When it comes to the best Samsung TVs, it’s all about QLED. The super-bright QLED displays offer hundred more nits brightness than most LEDs, with a quantum dot filter to enhance contrast across a 4K display.

The Q60R isn’t quite as accomplished as its premium siblings, being the entry-level QLED and therefore the one with the lowest specs. The edge-lighting can be inconsistent, and you won’t get the tidy One Connect box of other premium Samsung TVs either.

However, this is the cheapest QLED from Samsung this year, and offers a neat compromise for those on a mid-range budget wanting a taste of premium functionality. Its low input lag and responsive smart platform make it a great choice for gamers wanting a zippy experience, too – or just anyone feeling impatient.

Read our full Samsung Q60R QLED TV review

Hisense H8B ULED The best TVs under £1000 in 2019

(Image credit: Hisense)

3. Hisense U8B ULED TV

Serious big-screen value from Hisense

Dolby Vision and Dolby Atmos
Easy to use smart platform
Not HDR10+ HDR compatible
Slapdash local dimming

You don't get much more value than Hisense. The budget TV manufacturer consistently offers great prices on high-spec televisions, and the U8B ULED is great example of this.

The smart platform is fast and responsive, while the inclusion of Dolby Atmos audio and Dolby Vision HDR means you're not losing out on the premium formats usually saved for more expensive sets. After a price cut from the original RRP, too, you've getting both the 55-inch and 65-inch models at a lot less than £1,000.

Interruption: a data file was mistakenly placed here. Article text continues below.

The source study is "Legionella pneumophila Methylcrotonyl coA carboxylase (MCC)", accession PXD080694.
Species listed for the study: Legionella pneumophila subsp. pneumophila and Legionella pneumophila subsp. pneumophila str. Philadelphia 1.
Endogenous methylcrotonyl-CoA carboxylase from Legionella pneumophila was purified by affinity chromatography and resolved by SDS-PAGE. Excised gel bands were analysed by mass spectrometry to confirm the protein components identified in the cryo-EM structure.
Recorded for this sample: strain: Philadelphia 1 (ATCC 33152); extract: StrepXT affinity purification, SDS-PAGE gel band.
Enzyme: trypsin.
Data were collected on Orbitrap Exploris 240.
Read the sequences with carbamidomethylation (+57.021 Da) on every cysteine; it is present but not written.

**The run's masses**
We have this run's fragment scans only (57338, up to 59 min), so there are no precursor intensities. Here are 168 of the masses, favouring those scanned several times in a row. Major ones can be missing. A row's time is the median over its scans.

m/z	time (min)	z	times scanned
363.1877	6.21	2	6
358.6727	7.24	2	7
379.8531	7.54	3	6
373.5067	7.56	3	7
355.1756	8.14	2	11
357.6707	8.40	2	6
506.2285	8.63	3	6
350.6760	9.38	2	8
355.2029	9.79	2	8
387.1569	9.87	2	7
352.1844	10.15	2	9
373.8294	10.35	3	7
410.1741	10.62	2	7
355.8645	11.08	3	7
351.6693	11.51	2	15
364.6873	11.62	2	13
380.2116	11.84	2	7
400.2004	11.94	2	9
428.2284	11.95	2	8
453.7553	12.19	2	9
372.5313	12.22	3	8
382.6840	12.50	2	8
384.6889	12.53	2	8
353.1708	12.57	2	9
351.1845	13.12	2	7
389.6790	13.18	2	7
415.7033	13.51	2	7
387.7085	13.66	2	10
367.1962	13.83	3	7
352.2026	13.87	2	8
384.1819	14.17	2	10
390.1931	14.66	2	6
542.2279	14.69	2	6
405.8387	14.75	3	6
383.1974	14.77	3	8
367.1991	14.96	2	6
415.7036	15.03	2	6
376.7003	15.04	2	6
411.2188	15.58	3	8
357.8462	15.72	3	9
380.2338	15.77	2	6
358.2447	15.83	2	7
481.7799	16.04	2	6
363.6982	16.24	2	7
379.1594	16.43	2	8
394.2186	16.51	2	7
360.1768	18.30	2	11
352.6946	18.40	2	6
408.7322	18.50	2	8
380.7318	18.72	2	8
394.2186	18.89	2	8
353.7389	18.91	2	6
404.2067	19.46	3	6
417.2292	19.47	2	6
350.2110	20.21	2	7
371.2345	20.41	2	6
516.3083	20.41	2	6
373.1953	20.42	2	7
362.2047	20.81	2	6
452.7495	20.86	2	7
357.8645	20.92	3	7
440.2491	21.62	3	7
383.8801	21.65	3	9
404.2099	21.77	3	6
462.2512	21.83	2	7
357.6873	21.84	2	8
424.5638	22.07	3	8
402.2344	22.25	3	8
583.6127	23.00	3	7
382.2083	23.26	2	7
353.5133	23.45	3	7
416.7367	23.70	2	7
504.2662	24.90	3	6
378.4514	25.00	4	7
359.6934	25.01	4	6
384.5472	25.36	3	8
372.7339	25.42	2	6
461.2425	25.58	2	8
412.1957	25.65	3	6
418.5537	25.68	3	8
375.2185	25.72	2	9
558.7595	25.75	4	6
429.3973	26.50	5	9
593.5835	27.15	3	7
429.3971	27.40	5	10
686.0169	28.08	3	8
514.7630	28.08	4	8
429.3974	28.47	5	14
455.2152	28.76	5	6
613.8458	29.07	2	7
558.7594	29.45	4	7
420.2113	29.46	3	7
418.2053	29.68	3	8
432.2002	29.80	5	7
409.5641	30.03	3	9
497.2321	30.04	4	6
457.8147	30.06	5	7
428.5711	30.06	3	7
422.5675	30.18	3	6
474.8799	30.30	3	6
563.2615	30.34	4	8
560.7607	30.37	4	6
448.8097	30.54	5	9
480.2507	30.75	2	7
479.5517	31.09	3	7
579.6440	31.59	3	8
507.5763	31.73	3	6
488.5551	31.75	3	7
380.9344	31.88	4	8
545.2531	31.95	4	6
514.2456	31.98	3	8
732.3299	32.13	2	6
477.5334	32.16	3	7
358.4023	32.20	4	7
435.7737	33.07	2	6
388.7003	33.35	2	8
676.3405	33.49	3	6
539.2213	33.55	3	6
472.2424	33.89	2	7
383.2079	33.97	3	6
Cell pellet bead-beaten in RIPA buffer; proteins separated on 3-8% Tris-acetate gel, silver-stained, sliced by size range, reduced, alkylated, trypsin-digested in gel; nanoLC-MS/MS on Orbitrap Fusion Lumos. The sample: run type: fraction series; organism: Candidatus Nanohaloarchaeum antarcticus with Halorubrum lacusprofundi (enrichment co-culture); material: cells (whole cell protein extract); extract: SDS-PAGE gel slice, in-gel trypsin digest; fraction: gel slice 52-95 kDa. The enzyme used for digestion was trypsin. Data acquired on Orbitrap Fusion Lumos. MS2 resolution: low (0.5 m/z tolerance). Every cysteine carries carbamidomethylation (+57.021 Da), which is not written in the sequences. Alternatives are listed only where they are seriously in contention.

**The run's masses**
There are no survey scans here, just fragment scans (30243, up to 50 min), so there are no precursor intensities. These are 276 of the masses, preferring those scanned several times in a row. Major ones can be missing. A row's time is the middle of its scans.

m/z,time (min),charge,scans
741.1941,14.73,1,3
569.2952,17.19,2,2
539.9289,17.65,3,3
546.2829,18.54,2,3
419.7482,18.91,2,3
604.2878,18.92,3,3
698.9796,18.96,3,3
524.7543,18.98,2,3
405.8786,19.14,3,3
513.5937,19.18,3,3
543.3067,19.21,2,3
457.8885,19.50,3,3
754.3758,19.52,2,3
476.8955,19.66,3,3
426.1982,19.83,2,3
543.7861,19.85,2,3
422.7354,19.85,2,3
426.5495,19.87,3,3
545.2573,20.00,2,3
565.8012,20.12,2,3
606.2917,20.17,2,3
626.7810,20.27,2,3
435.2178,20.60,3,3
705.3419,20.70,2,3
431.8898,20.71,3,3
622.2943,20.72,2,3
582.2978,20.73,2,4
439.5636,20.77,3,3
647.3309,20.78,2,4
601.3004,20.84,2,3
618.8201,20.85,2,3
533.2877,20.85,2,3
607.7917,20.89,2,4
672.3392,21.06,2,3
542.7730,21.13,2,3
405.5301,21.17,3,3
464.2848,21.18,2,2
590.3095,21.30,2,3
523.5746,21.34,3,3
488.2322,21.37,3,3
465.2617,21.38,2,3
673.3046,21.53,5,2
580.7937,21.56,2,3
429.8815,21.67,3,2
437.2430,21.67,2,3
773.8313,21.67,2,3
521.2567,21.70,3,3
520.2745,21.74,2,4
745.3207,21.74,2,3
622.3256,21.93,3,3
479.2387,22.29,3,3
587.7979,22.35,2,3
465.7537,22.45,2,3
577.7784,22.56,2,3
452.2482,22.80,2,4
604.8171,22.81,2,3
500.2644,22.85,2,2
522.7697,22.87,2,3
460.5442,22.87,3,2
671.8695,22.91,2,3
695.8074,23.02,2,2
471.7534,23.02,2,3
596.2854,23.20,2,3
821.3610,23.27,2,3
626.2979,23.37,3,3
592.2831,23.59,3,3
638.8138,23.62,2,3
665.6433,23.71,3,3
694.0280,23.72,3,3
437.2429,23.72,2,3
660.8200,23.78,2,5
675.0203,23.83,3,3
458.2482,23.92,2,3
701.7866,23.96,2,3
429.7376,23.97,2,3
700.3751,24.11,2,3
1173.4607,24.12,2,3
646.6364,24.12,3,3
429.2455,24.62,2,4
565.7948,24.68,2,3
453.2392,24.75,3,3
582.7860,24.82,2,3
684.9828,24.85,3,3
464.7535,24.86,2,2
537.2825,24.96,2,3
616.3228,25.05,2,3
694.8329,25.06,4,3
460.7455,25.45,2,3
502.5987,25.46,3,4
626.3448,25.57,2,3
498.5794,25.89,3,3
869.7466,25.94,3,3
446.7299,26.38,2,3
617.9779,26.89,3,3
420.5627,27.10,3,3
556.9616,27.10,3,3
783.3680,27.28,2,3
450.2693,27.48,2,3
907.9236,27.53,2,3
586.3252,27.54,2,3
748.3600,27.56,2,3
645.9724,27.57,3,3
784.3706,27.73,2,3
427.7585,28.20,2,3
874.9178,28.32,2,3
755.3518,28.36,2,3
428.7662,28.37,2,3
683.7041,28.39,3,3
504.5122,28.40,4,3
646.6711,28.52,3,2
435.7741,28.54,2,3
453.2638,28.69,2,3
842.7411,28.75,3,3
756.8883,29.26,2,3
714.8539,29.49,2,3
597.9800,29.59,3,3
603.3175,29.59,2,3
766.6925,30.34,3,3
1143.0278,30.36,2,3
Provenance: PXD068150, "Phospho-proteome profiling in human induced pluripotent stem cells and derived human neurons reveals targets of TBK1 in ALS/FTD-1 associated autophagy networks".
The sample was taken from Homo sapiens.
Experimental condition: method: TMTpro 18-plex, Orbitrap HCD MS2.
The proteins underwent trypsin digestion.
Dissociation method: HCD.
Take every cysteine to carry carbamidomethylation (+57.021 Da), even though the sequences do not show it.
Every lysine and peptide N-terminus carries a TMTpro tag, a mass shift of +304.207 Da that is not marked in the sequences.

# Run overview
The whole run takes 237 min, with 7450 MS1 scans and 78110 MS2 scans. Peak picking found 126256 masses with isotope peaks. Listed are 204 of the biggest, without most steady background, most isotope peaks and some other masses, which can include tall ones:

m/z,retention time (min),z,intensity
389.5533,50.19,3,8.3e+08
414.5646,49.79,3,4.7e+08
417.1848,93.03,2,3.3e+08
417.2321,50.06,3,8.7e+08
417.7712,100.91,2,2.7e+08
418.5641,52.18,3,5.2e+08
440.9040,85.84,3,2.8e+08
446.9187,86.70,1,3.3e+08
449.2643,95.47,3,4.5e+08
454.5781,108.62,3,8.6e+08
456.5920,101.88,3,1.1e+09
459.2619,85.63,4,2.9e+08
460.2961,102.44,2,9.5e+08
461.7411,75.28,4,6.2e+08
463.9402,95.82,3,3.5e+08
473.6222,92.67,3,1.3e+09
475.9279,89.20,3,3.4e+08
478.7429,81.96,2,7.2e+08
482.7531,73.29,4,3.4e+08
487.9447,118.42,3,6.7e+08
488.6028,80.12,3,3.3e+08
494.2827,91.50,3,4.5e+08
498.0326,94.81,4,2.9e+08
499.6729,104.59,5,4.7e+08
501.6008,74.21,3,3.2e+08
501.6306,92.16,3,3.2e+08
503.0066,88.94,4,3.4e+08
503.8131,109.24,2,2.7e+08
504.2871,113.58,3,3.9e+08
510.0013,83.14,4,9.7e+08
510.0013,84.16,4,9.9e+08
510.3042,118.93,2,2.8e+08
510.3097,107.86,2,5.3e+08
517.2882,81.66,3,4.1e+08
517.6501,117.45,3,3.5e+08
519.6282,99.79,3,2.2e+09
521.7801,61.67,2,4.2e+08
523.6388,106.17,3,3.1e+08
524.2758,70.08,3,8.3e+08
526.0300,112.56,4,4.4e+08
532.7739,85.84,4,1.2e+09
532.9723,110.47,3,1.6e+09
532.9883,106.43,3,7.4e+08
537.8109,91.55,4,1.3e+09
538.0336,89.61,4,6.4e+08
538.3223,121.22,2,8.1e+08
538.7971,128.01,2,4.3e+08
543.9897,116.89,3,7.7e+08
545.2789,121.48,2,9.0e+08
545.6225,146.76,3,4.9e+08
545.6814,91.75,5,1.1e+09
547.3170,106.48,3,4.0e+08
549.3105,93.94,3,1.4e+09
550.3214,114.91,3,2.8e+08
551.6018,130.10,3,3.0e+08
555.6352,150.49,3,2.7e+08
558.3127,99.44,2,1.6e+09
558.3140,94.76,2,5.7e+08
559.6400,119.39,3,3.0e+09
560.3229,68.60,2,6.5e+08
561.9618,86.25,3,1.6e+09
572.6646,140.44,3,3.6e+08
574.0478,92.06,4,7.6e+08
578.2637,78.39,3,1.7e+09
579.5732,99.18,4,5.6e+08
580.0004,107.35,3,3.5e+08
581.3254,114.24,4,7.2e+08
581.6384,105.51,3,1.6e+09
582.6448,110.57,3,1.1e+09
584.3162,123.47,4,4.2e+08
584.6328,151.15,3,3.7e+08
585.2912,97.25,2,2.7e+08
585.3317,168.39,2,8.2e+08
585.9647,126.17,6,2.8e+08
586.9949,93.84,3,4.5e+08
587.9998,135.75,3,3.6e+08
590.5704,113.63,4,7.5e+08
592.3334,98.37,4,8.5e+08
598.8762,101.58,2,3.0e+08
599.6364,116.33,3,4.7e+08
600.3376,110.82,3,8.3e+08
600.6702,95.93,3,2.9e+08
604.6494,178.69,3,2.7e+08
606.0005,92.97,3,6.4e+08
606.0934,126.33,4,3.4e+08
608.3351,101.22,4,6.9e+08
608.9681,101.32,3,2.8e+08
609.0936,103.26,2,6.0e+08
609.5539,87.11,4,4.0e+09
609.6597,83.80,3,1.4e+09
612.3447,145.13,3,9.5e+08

There are corners cut, of course, to get such competitive pricing – mainly the basic local dimming that tends to turn any black areas of the screen into a uniform grey, and generally struggles with light/dark contrast, even if the high brightness can be a boon to HDR and ensuring rich colors with Dolby Vision. This is a TV, however, that makes up for its flaws with its strong pricing, format support, and smart platform, and is very much worth your consideration.

Read our full review: Hisense U8B ULED

The best TVs under £1000 in 2019

(Image credit: LG)


OLED on a budget

LG's cheapest OLED
Incredible color contrast
Less advanced processing
Some video noise in dark scenes

Ok, so this TV technically isn't under £1,000 – but recent price drops have put the LG B9 at only £1,100, which is astonishing value for an OLED TV.

We'll be waiting some time to see OLEDs get any cheaper, at least while maintaining some baseline of quality. And if you're after a compromise of price and performance on a mid-range budget, the LG is a brilliant choice. 

If you think you can scrape that extra £100, it uses the same OLED panel as more premium sets like the LG C9 and E9 OLED. The relatively lower price is down to its lower-spec processor, the a7 gen 2, which does let a bit of video noise creep into dark scenes, but the flaws are minor and won't be noticeable for many.

You'll be getting the expected 4K resolution, HDR support, and brilliant webOS smart platform of the best LG TVs too.

Read the full review: LG B9 OLED

  • Price not an object? These are the best TVs of 2019

Original contributions to this article were also made by Steve May.